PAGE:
Chapter : 3

What Are New Centres Of Power ?

  • With the disintegration of the USSR in 1991, the bipolar structure of World Politics had ended and the US hegemony had been established.
  • By the time in international society various alternative centres of political and economic power emerged which could limit the US dominance such as the European Union (EU) in Europe and the ASEAN (Association of South East Asian Nations in Asia).
  • Along with these regional organisations some other powerful nations like China, Russia, India, and International organisations like BRICS evolved which would be counted as alternative centres of power.

European Union

  • In 1945, the European states confronted the ruin of their economies and the destruction of the assumptions and structures on which Europe had been founded.
  • European integration after 1945 was aided by the Cold War.
  • America extended massive financial help for reviving Europe’s economy under what was called the ‘Marshall Plan’ and also created a new collective security structure under the NATO.
  • Under the Marshall Plan, the Organisation for European Economic Cooperation (OEEC) was established in 1948 to channel aid to the west European states. It became a forum where the western European states began to cooperate on trade and economic issues.
  • The Council of Europe, established in 1949, was another step forward in political cooperation.
  • The process of economic integration of European capitalist countries proceeded step by step leading to the formation of the European Economic Community in 1957.
  • The collapse of the Soviet bloc put Europe on a fast track and resulted in the establishment of the European Union in 1992 whose foundation was laid for a common foreign and security policy, cooperation on justice and home affairs, and the creation of a single currency.
  • The European Union has evolved over time from an economic union to an increasingly political one.
  • As a supranational organisation the EU is able to intervene in economic, political and social areas of international society in very strong manner and can question and limit the US hegemony.

Association Of South East Asian Nations (Asean)

Thus in the Southeast Asian the Association of South East Asian Nations (ASEAN) was founded in 1967 by five countries of this region — Indonesia, Malaysia, the Philippines, Singapore and Thailand — by signing the Bangkok Declaration. By the time Brunei Darussalam, Vietnam, Laos, Myanmmar and Cambodia joined it.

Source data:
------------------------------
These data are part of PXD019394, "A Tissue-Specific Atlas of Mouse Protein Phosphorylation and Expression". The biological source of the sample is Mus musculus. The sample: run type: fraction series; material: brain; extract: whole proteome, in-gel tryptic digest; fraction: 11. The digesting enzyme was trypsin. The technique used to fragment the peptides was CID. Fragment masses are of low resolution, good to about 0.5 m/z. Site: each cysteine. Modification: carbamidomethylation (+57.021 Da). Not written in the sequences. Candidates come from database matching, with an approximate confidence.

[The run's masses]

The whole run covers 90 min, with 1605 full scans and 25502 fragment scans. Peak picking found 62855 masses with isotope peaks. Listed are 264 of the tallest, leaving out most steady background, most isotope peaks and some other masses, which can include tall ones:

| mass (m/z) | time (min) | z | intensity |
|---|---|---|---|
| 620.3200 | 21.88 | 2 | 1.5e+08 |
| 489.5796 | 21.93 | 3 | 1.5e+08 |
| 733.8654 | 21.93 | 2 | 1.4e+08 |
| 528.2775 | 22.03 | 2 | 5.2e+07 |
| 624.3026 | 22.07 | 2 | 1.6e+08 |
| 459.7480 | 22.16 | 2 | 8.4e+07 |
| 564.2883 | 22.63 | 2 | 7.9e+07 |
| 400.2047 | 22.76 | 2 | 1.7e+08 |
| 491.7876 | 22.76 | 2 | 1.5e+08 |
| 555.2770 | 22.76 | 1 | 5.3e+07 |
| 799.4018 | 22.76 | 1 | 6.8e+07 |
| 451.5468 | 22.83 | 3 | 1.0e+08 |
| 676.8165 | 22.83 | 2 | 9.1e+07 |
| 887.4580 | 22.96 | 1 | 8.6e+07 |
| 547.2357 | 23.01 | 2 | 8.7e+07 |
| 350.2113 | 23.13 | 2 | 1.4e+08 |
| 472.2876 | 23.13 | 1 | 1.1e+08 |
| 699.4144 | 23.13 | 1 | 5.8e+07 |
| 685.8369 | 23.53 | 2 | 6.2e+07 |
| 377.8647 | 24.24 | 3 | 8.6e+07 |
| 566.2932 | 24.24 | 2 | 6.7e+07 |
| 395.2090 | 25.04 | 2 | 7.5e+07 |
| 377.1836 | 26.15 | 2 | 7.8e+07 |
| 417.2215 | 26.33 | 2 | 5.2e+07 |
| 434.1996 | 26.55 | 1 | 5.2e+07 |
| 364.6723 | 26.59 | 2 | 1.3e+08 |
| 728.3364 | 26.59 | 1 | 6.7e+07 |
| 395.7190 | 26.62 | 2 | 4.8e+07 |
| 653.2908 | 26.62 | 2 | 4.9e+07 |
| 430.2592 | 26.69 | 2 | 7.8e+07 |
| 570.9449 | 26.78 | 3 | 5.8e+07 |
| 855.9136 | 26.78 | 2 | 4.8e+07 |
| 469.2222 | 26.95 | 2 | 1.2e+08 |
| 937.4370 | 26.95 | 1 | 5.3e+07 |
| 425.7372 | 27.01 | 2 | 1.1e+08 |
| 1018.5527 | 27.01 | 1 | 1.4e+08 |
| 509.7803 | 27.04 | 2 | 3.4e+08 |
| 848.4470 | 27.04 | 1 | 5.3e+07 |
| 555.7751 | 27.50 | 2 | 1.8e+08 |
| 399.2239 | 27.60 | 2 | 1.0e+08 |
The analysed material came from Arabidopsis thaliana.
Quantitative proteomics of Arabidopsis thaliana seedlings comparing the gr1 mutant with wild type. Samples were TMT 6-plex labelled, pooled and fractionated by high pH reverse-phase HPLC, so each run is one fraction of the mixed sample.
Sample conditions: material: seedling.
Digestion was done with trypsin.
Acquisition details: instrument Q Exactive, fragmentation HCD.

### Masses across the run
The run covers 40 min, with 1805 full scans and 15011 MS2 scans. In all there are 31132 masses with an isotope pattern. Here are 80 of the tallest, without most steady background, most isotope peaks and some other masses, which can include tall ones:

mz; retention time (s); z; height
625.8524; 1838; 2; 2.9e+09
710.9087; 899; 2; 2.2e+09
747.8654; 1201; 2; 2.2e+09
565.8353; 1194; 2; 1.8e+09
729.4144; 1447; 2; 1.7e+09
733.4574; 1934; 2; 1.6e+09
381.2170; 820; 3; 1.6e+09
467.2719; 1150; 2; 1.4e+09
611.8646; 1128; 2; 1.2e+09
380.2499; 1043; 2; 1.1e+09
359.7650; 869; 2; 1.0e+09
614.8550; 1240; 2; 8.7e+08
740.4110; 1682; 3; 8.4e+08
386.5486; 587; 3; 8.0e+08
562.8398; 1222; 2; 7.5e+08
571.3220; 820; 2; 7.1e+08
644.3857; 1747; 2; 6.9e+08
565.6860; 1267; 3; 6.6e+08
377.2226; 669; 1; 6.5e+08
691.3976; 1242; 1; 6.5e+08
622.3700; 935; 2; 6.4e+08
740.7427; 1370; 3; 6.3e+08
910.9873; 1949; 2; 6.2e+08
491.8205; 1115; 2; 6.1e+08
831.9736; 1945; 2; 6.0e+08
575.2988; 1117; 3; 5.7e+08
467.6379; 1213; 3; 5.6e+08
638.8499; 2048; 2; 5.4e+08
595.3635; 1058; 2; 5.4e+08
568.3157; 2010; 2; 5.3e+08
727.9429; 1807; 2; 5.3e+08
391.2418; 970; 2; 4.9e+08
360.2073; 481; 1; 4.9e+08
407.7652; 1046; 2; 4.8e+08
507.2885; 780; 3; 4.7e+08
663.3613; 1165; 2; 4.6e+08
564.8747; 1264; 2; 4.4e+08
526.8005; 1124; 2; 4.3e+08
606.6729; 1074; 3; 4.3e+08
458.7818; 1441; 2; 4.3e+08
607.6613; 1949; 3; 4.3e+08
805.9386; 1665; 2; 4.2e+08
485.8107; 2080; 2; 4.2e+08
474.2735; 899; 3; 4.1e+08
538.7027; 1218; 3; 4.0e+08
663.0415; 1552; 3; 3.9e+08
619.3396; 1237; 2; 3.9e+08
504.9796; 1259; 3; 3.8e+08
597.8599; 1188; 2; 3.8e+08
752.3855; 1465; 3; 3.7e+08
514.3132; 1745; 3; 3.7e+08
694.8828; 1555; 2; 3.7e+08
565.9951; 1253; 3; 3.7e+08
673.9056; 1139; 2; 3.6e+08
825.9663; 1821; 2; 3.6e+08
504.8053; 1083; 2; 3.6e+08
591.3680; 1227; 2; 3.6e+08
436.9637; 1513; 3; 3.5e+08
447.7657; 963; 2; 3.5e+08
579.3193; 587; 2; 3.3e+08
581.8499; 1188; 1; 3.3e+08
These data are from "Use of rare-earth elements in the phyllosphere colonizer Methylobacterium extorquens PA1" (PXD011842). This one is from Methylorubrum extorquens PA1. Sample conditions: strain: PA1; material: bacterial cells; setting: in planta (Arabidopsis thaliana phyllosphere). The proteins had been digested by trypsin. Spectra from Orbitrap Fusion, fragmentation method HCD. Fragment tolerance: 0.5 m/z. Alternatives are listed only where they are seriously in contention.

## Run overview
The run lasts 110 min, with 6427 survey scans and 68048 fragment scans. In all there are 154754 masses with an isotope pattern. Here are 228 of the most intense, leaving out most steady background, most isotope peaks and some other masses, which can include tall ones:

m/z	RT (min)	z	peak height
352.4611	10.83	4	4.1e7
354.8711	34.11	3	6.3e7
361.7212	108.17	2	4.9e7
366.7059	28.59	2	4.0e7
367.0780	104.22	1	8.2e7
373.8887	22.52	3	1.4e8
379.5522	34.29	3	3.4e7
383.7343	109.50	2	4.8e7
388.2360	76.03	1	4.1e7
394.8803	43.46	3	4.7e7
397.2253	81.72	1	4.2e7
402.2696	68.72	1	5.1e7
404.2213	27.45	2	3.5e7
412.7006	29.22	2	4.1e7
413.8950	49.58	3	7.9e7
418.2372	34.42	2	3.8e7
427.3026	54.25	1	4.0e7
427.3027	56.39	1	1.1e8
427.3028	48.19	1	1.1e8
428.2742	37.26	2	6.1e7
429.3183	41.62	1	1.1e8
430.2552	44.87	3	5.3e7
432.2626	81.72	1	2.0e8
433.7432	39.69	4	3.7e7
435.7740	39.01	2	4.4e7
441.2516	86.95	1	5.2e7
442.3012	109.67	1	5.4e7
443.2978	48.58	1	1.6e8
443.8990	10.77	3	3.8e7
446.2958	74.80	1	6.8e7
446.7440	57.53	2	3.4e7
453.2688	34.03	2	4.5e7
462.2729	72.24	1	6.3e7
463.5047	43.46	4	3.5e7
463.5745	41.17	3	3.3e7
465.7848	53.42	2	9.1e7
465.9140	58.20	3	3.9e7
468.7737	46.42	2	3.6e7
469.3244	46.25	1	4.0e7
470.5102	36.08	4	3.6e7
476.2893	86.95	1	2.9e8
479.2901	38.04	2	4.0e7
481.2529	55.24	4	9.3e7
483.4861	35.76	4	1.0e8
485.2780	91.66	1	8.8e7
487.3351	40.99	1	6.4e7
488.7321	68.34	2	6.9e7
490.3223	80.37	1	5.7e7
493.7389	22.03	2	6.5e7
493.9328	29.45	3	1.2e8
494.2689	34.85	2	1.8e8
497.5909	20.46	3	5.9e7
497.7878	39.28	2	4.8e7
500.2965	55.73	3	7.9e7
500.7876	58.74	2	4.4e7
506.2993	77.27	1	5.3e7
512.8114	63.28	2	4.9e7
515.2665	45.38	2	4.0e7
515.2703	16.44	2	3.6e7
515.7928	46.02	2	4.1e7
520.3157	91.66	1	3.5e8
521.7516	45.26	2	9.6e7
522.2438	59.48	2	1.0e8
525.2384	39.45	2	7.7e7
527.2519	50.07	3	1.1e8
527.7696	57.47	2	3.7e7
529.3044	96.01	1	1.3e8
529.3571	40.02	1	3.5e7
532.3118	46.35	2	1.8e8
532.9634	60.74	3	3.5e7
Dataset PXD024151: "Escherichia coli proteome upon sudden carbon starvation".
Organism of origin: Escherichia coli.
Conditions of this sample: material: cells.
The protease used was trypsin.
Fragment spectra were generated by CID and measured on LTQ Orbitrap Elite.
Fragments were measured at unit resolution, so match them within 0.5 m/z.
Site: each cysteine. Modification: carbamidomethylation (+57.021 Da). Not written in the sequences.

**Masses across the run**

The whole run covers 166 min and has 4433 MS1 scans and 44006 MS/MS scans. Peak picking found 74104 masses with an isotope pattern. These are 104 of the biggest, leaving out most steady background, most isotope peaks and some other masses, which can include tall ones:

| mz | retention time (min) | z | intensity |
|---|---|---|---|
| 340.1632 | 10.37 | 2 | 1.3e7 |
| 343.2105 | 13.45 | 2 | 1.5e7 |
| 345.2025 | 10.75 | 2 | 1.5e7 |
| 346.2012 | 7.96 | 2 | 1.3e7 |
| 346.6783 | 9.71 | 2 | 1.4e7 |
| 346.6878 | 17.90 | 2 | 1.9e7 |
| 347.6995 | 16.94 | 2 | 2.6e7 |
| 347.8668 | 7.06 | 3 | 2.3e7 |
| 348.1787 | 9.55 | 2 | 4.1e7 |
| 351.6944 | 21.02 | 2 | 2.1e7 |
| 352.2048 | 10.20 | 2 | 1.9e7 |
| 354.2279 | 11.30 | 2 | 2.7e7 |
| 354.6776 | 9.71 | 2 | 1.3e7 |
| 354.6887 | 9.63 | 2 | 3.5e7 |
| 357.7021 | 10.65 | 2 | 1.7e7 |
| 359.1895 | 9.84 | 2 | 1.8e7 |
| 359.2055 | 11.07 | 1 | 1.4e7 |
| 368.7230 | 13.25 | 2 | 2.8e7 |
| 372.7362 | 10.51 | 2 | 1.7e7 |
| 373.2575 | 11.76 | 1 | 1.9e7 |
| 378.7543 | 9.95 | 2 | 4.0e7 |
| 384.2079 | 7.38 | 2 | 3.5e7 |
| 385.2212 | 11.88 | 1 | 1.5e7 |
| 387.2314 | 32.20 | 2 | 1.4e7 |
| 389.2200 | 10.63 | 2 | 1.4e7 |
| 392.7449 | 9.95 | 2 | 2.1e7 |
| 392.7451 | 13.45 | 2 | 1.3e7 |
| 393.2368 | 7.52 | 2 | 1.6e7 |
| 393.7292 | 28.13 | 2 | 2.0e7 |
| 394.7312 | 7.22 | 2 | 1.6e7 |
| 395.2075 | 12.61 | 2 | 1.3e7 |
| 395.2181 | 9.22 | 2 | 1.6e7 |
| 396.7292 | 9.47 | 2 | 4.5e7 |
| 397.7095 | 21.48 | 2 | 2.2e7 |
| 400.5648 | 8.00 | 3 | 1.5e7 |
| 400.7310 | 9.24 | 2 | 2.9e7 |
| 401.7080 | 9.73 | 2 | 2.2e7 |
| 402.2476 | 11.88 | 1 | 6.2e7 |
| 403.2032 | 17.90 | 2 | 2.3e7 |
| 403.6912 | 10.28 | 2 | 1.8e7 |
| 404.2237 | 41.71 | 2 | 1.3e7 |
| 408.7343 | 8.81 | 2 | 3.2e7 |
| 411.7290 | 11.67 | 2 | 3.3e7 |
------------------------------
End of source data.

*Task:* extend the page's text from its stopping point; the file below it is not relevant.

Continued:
Objective

  • The objectives of ASEAN were primarily to accelerate economic growth and through that ‘social progress and cultural development’. A secondary objective was to promote regional peace and stability based on the rule of law and the principles of the United Nations Charter.
  • ASEAN countries have celebrated what has become known as the ‘ASEAN Way’, a form of interaction that is informal, non- confrontationist and cooperative.
  • Over the years, an ASEAN Community comprising three pillars, namely, the ASEAN Security Community, the ASEAN Economic Community and the ASEAN Socio-Cultural Community has established.
  • The ASEAN security community was based on the conviction that outstanding territorial disputes should not escalate into armed confrontation thus its, further member states promised to uphold peace, neutrality, cooperation, non-interference, and respect for national differences and sovereign rights.
  • The ASEAN Regional Forum (ARF), which was established in 1994, is the organisation that carries out coordination of security and foreign policy.
  • ASEAN was and still remains principally an economic association.
  • The objectives of the ASEAN Economic Community are to create a common market and production base within ASEAN states and to aid social and economic development in the region and to improve the existing ASEAN Disputes. Settlement Mechanism is established.
  • ASEAN has focused on creating a Free Trade Area (FTA) for investment, labour, and services. The US and China have already moved fast to negotiate FTAs with ASEAN.
  • The current economic strength of ASEAN, especially its economic relevance as a trading and investment partner to the growing Asian economies such as India and China, makes this an attractive proposition.

The Rise Of The Chinese Economy

  • China’s economic success since 1978 has been linked to its rise as a great power.
  • It has been the fastest growing economy since the reforms first began there and therefore projected to overtake the US as the world’s largest economy by 2040.
  • Its economic integration into the region makes it the driver of East Asian growth, thereby giving it enormous influence not only this region but also in the world politics.
  • The Chinese leadership took major policy decisions in the 1970s. China ended its political and economic isolation with the establishment of relations with the United States in 1972.